Subscribe

NASA May Capture Asteroid to Orbit Moon

By Sally Appert
Epoch Times Staff
Created: January 14, 2013 Last Updated: January 18, 2013
Related articles: Science » Space & Astronomy
Print E-mail to a friend Give feedback

Illustration of an asteroid retrieval spacecraft in the process of capturing a 7-meter, 500-ton asteroid. (Rick Sternbach/KISS)

Illustration of an asteroid retrieval spacecraft in the process of capturing a 7-meter, 500-ton asteroid. (Rick Sternbach/KISS)

Scientists at NASA have been asking themselves: what would happen if we caught an asteroid and dragged it a little closer to home?

A team from the Keck Institute for Space Studies (KISS) wrote a paper describing how this might be achieved. Their research suggests that we could place an asteroid into the moon’s orbit by 2025.

With an asteroid so close to Earth, scientists would be able to study it more easily, and mine it for metals such as iron, nickel, and cobalt.

“The idea of exploiting the natural resources of asteroids dates back over a hundred years, but only now has the technology become available to make this idea a reality,” the researchers wrote in their paper.

They proposed sending a spacecraft out to an asteroid and releasing a bag about 10 by 15 meters (11 by 16 yards) to capture it. Then the spacecraft would bring back the asteroid and send it revolving around the moon.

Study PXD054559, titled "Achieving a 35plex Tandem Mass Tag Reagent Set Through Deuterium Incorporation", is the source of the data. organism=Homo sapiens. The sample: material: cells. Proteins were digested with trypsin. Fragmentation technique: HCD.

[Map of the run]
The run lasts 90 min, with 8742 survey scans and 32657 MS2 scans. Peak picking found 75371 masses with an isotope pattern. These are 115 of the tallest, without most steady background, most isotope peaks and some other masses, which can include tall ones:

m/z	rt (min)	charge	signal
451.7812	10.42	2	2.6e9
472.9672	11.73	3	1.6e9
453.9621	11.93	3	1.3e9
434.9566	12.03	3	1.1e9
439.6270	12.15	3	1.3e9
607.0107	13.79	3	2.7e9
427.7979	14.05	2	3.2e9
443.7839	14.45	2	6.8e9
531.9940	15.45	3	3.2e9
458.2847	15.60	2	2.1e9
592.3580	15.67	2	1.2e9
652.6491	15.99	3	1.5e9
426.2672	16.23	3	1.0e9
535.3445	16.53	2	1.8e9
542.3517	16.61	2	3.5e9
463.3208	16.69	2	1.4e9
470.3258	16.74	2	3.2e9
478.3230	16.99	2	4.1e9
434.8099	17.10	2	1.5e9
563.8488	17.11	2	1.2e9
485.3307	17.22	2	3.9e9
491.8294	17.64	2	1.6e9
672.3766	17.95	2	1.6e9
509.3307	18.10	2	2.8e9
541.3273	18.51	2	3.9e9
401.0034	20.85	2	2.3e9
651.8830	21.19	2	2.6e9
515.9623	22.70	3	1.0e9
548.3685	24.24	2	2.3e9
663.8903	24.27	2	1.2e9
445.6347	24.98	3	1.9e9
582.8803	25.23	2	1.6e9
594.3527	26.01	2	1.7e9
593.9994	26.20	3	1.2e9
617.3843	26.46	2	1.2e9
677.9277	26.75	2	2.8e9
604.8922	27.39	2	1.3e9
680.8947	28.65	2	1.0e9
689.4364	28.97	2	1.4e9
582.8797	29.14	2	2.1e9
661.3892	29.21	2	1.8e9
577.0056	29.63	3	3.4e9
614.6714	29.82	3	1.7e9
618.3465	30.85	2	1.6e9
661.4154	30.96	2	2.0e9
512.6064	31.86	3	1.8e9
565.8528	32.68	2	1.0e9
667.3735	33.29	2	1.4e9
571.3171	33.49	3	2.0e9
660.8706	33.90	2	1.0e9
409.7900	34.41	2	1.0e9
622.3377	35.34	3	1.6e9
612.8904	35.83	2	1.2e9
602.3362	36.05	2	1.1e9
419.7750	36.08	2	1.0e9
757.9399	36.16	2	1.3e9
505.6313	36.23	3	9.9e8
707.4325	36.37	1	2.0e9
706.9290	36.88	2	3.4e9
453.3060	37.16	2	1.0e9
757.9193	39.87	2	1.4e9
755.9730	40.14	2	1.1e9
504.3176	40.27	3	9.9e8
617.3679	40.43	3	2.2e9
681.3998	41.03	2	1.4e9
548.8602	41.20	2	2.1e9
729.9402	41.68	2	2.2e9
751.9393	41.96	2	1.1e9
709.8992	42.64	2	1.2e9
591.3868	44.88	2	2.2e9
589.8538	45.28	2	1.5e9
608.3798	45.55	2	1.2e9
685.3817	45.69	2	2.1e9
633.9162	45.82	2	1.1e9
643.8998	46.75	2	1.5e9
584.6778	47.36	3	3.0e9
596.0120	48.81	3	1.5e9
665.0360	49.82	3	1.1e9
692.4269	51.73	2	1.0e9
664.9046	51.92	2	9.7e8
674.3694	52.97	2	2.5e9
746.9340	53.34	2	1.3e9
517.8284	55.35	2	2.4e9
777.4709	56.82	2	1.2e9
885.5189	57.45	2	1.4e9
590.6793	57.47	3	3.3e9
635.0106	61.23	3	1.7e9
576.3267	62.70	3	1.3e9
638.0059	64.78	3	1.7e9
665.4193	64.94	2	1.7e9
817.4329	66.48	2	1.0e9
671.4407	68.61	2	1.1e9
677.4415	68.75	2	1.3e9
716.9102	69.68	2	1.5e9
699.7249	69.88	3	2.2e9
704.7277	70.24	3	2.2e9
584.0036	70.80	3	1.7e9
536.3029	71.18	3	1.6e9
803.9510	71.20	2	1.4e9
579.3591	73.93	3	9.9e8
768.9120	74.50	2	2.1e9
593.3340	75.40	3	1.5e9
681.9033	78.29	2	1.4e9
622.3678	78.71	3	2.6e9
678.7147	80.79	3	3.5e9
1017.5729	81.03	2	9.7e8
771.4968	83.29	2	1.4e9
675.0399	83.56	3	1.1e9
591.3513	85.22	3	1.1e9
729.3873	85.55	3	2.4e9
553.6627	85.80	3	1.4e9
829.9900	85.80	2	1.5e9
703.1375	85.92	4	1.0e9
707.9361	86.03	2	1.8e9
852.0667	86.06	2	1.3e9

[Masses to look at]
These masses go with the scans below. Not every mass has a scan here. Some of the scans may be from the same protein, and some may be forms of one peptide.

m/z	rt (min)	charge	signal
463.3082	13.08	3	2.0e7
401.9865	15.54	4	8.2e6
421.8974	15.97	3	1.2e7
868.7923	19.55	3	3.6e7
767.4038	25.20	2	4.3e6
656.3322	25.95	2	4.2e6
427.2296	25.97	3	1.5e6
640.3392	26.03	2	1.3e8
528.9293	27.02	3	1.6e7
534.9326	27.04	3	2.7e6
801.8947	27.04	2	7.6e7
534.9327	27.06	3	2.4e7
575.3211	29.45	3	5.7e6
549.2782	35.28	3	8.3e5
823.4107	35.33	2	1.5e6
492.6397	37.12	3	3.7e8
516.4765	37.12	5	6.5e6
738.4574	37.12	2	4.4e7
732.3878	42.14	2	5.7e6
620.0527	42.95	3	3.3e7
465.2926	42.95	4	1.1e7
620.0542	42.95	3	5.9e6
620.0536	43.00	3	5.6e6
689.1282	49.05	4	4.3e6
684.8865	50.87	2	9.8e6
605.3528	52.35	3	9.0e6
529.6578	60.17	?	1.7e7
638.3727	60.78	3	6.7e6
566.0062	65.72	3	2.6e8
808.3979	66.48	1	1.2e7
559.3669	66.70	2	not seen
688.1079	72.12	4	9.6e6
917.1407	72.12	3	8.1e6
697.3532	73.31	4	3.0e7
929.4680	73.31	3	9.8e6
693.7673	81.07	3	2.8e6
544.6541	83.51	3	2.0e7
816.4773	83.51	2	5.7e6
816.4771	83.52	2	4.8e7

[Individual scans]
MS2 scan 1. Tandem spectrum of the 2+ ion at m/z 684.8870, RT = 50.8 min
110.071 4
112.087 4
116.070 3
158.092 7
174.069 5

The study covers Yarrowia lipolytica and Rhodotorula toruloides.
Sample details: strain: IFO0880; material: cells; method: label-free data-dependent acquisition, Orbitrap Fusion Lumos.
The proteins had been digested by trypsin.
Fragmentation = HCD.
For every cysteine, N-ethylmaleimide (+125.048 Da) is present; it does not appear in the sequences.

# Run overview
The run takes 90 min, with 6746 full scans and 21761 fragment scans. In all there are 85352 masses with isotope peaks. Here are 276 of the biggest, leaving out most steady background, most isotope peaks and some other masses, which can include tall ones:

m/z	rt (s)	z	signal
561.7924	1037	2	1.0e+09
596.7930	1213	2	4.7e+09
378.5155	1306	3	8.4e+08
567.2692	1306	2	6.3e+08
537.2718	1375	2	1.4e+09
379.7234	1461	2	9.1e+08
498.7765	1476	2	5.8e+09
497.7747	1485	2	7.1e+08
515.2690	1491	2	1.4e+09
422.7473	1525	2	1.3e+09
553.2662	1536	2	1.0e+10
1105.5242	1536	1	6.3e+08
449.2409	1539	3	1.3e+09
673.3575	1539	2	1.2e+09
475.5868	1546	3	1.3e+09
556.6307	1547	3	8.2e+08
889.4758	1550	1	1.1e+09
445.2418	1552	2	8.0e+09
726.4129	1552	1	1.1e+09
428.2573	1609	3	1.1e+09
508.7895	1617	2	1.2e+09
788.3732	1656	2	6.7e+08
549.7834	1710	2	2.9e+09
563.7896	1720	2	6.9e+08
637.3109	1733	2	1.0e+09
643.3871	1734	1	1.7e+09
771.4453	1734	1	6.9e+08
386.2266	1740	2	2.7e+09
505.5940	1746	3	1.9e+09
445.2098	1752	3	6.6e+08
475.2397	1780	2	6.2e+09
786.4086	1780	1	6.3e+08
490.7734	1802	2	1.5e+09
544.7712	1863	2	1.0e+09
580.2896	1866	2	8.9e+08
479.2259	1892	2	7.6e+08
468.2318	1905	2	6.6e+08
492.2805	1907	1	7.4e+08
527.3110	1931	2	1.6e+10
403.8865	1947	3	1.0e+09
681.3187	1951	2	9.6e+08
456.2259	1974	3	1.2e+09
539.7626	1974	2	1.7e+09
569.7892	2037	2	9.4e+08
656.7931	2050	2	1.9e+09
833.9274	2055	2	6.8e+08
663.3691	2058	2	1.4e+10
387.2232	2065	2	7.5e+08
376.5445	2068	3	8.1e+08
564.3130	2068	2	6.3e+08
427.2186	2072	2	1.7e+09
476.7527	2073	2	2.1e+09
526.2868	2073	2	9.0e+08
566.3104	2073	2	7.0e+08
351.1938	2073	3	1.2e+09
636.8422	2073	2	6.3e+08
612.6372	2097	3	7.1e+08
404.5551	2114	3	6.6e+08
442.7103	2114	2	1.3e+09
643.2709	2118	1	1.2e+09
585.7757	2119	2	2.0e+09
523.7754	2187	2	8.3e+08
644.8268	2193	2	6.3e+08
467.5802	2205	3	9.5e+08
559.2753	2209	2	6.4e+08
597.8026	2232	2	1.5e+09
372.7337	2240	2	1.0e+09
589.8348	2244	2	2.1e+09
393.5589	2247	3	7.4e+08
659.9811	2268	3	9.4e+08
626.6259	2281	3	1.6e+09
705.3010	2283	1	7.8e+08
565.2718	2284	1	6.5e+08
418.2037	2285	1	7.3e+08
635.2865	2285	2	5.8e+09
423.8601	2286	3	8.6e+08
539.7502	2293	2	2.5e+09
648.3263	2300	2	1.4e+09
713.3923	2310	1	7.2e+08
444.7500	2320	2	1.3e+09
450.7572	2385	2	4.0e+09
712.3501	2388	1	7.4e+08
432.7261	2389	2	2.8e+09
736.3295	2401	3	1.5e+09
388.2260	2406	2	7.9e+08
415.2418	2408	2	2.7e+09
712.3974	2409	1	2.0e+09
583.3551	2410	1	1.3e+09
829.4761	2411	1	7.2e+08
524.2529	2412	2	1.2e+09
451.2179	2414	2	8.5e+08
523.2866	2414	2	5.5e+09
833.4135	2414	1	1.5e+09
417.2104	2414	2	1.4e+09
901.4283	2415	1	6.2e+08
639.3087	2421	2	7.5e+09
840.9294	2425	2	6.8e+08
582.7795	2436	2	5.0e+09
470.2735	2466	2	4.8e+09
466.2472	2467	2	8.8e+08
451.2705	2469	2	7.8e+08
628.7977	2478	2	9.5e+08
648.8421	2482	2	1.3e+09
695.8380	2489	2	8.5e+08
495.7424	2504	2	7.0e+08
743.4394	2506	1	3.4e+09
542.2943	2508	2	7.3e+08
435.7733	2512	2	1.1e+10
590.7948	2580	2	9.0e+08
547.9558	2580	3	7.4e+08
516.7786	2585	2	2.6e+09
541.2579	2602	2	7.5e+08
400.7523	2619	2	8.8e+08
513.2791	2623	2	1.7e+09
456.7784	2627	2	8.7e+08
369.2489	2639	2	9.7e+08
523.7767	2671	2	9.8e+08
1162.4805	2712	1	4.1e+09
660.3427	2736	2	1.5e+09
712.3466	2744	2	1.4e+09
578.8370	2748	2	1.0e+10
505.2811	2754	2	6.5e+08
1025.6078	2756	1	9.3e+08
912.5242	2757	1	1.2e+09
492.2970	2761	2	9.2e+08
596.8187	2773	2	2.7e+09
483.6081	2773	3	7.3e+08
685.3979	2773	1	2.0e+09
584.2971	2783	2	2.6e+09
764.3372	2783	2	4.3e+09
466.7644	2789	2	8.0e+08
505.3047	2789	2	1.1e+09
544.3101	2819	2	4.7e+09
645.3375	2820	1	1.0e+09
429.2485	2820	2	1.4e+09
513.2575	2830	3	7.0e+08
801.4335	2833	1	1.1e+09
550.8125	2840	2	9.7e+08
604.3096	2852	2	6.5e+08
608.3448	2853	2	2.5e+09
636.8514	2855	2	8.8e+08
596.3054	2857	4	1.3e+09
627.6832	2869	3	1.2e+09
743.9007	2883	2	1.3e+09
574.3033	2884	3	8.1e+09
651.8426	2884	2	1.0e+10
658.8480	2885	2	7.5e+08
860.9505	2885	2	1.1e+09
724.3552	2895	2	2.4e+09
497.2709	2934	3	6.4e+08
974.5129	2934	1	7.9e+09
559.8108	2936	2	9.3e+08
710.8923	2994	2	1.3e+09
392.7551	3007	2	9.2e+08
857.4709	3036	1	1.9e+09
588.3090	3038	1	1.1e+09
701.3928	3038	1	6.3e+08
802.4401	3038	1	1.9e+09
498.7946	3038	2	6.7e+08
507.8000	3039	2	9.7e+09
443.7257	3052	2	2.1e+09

The asteroid would have to be about seven meters (eight yards) in diameter. If it were much smaller than that, it would be too difficult to find one, and if it were much larger, it would be too difficult to drag back to the moon.

This plan could also assist some other missions. For example, NASA is planning to send a manned spacecraft around the moon, and considering having people land on an asteroid.

If an asteroid were orbiting the moon, both those missions could be combined into one.

“Placing a 500-ton asteroid in high lunar orbit would provide a unique, meaningful, and affordable destination for astronaut crews in the next decade,” the researchers wrote.

The paper can be accessed here.

The Epoch Times publishes in 35 countries and in 21 languages. Subscribe to our e-newsletter.

Follow EpochTimesSci & EpochTimesSpace on Twitter

Find us on Facebook: www.facebook.com/EpochTimesSci & Youtube: www.youtube.com/EpochTimesSci

Please send any feedback to qa.science@epochtimes.com




GET THE FREE DAILY E-NEWSLETTER


Selected Topics from The Epoch Times

Alla Lavrynenko